Two Oklahoma City women who have coordinated countless Passover Seders said there is one thing they couldn't do without: the Haggadah that ties the sacred meal together.
“It would be like having a play with no script,” Helene Harpman said, smiling.
The Haggadah is a compilation of prayers, Bible passages, hymns and rabbinical literature that is read during the Passover Seder, a ceremony held in Jewish homes to commemorate the Israelite liberation from Egypt in biblical times. The eight-day Passover holiday began at sundown Friday.
Traditional family Seders are typically held on the first night of Passover in Jewish homes. Also many Jewish synagogues and temples often host a congregation-
Harpman, 77, a retired University of Oklahoma professor, said some nontraditional Passover Seders are often held at other times during the holiday.
Harpman and her longtime friend Linda Gardner, 74, have collaborated for years to coordinate and cook for the congregational Seder at Emanuel Synagogue. This year, the pair decided they would coordinate a three-family Seder at Harpman's home.
Abby Jacobson, rabbi of Emanuel Synagogue, said the Haggadah guides Jewish families through the sacred meal.
The Jewish leader said the Haggadah provides a teachable moment.
She said most Jewish families have several different copies of the Haggadah, particularly the Maxwell House Haggadah distributed for free at grocery stores in the 1950s as a promotion for the coffee company.
Gardner and Harpman said a Haggadah often holds special significance or family memories.
For instance, Gardner, who attends Emanuel Synagogue, said she recently rediscovered a vintage Haggadah that was presented to her as a Hebrew School award when she was 8 years old. Gardner said she and her family have utilized the treasured Haggadah, published in 1946, for many years after leaving her native England and settling in the United States.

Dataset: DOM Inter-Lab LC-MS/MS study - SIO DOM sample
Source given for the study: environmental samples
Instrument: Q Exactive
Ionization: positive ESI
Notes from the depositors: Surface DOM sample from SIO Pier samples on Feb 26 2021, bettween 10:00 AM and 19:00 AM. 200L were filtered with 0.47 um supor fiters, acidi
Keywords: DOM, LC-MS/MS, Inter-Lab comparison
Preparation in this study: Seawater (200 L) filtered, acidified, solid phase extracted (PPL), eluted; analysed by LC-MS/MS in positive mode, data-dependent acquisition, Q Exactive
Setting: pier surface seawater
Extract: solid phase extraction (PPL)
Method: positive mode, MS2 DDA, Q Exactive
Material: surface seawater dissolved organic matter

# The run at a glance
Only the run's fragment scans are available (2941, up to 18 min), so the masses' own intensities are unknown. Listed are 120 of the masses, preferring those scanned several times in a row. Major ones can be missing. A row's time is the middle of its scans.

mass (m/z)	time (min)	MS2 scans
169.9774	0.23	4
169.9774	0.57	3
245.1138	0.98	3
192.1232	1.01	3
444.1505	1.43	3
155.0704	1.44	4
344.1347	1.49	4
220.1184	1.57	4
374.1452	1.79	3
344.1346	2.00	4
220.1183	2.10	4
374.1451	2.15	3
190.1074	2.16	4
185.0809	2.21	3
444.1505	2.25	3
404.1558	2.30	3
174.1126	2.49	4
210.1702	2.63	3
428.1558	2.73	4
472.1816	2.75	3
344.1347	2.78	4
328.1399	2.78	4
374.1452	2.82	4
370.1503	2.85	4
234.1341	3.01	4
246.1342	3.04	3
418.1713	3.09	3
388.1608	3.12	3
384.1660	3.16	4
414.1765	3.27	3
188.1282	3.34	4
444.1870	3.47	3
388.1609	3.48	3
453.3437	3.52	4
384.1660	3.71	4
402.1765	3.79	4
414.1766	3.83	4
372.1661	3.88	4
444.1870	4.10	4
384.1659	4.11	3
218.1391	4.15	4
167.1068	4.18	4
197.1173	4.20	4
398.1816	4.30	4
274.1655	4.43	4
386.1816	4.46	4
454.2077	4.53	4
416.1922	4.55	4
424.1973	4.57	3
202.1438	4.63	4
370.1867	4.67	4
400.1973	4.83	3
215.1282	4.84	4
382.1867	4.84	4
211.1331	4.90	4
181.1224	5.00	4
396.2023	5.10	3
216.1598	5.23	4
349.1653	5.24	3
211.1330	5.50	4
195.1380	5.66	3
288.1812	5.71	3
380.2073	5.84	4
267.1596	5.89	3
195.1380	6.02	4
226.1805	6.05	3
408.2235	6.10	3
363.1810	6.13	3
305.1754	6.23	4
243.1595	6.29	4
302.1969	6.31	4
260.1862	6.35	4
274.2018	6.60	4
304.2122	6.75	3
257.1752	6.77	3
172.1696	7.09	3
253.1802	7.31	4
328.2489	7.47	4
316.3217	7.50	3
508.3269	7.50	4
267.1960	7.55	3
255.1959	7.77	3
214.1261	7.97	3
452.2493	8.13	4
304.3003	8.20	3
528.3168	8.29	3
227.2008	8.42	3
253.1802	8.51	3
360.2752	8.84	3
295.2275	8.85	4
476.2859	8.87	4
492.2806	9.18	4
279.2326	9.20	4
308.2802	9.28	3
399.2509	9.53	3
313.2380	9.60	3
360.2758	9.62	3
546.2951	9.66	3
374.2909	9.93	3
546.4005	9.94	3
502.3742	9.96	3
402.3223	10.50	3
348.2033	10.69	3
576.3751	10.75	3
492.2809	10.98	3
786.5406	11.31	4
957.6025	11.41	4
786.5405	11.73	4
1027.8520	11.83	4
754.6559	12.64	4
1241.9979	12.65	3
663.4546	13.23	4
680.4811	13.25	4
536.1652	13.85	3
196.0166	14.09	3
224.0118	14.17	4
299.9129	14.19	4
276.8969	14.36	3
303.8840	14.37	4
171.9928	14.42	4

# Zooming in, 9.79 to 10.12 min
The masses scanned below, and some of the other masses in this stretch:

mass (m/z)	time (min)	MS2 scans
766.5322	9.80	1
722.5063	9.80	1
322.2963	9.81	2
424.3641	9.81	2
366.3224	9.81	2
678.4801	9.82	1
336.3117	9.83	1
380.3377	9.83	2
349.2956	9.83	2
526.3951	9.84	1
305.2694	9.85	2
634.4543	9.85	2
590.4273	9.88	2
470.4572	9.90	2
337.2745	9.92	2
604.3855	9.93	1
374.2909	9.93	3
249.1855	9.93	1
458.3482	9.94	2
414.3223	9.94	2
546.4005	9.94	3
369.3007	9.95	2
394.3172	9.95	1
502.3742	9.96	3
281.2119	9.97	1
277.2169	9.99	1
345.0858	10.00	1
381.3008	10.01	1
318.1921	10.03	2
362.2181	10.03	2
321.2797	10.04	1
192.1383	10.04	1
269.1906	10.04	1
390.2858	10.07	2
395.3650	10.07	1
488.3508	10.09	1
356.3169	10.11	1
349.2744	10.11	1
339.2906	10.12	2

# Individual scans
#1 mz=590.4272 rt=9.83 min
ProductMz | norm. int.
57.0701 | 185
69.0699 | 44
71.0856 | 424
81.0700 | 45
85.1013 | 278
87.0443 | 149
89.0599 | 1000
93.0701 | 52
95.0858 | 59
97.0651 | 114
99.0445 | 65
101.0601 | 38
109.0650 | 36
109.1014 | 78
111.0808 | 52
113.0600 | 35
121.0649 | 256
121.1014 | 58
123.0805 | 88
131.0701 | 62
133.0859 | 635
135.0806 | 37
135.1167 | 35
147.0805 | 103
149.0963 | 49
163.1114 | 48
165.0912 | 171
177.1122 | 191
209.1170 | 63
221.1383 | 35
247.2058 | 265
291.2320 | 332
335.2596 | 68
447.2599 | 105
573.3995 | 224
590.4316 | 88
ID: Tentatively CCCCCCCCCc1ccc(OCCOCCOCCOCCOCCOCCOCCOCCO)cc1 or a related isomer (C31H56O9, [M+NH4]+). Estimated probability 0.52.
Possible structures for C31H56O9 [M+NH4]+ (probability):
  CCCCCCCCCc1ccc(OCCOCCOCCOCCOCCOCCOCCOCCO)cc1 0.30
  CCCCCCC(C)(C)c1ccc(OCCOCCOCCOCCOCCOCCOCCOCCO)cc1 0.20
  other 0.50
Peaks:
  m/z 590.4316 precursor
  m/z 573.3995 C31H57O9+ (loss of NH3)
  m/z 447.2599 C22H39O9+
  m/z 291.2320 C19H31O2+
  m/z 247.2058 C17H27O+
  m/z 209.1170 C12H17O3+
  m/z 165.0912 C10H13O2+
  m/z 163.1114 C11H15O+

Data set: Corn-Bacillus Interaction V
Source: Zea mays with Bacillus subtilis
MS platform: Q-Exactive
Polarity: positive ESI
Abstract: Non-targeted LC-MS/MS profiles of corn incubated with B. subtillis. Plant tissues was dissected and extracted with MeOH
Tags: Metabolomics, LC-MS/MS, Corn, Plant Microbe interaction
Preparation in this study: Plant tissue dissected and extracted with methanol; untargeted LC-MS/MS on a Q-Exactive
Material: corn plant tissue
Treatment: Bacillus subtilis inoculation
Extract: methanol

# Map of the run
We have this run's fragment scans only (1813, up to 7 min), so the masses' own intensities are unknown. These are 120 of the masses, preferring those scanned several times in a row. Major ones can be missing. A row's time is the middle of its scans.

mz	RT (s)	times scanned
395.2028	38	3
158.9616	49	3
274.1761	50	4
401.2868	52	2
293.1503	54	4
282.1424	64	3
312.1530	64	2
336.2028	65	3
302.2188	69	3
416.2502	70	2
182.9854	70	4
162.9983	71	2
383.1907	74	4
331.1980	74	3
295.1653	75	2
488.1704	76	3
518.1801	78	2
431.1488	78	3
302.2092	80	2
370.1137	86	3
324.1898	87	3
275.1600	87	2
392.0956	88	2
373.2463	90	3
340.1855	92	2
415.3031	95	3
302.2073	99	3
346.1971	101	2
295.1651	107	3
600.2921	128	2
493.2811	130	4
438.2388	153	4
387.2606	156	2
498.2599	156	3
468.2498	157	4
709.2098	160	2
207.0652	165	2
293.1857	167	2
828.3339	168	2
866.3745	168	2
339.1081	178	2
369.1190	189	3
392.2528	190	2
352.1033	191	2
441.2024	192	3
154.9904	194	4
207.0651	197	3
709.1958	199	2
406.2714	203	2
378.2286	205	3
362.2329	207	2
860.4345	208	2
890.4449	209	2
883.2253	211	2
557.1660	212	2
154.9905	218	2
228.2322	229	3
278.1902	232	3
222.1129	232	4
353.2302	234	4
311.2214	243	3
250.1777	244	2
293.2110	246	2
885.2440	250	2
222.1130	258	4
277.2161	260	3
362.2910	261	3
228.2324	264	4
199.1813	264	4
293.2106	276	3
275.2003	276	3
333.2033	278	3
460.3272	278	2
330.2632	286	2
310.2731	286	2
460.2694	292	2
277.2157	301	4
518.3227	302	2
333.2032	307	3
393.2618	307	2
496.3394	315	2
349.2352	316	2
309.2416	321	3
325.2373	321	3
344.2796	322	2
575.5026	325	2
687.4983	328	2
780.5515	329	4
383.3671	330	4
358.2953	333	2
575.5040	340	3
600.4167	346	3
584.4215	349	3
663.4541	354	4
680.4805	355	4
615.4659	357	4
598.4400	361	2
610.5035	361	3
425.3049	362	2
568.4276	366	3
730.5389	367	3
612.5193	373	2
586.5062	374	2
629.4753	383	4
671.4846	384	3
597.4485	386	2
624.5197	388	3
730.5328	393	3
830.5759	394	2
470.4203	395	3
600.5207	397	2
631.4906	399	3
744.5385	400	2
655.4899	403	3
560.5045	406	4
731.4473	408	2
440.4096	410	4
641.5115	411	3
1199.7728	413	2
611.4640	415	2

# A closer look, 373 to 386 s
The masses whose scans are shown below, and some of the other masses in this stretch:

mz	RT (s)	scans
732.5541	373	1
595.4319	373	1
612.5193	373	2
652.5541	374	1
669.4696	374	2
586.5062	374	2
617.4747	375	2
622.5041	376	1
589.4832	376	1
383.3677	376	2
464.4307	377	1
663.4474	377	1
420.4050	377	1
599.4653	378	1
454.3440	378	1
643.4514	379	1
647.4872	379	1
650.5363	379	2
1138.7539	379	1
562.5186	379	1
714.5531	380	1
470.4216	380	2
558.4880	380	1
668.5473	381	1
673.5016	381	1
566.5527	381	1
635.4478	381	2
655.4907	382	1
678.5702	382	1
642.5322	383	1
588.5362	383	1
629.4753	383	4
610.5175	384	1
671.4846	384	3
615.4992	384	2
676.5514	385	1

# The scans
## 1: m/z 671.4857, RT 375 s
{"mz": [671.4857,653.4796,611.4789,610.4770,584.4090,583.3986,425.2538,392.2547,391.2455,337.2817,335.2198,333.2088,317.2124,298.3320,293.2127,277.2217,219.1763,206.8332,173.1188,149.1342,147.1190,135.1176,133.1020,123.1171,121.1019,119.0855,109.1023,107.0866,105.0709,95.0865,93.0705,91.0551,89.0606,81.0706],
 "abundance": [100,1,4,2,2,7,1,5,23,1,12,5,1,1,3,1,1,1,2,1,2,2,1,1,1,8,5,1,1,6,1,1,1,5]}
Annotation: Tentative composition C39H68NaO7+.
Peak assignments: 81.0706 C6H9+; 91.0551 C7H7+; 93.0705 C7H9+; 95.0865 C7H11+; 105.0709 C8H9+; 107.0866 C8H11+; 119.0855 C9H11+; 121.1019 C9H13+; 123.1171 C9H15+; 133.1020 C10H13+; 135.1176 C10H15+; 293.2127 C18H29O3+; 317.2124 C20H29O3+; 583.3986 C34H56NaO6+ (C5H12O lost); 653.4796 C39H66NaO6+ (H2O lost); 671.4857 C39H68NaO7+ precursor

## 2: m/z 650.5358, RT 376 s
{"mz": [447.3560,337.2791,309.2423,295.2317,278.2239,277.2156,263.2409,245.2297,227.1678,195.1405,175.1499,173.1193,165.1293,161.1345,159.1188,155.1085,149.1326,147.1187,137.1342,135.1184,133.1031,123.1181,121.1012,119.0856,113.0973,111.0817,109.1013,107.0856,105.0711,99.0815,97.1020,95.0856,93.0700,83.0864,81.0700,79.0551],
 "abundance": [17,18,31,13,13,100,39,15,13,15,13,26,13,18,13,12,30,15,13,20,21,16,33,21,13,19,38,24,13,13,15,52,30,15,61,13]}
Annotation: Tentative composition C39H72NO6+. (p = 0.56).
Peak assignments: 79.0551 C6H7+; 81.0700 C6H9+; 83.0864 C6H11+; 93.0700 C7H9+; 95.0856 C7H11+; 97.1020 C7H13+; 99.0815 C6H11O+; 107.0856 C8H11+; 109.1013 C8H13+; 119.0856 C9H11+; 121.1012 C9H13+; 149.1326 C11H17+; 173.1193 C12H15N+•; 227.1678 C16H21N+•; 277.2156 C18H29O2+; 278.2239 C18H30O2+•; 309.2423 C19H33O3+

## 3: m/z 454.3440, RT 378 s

Harpman said she has a Haggadah that was created by family friend and graphic artist Hannah Smotrich to fulfill her master of fine arts degree requirements.
Harpman said a Haggadah may reflect different themes, though the Passover story is the same.
She said she chose “A Family Haggadah II” by author Shoshana Silberman because of its beautiful illustrations and detailed explanations about Passover Seder customs. She said this is particularly helpful at Seders where some non-Jews will be guests, such as the Seder she planned to host.
“I like it because it gets everybody involved,” she said.
Harpman said she also was attracted to Silberman's Haggadah because it includes a concise but thorough history of the Jews before the Passover story begins, while many Haggadot start at the Passover story.
Harpman said her collection also includes “The Open Door,” a Haggadah edited by Sue Levi Elwell that was utilized at a female-themed Seder Harpman attended several years ago. Another Haggadah in Harpman's collection is “The Wolloch Haggadah,” a Holocaust-themed Seder guide named after the couple who commissioned it in 1981. She said the Wolloch Haggadah includes colorful illustrations of such Holocaust-
No matter the theme, the Seder text helps Jewish families keep God's commandment to “Ve'higadetak l'vinca,” a Hebrew phrase which translates to “And you shall tell it to your child.”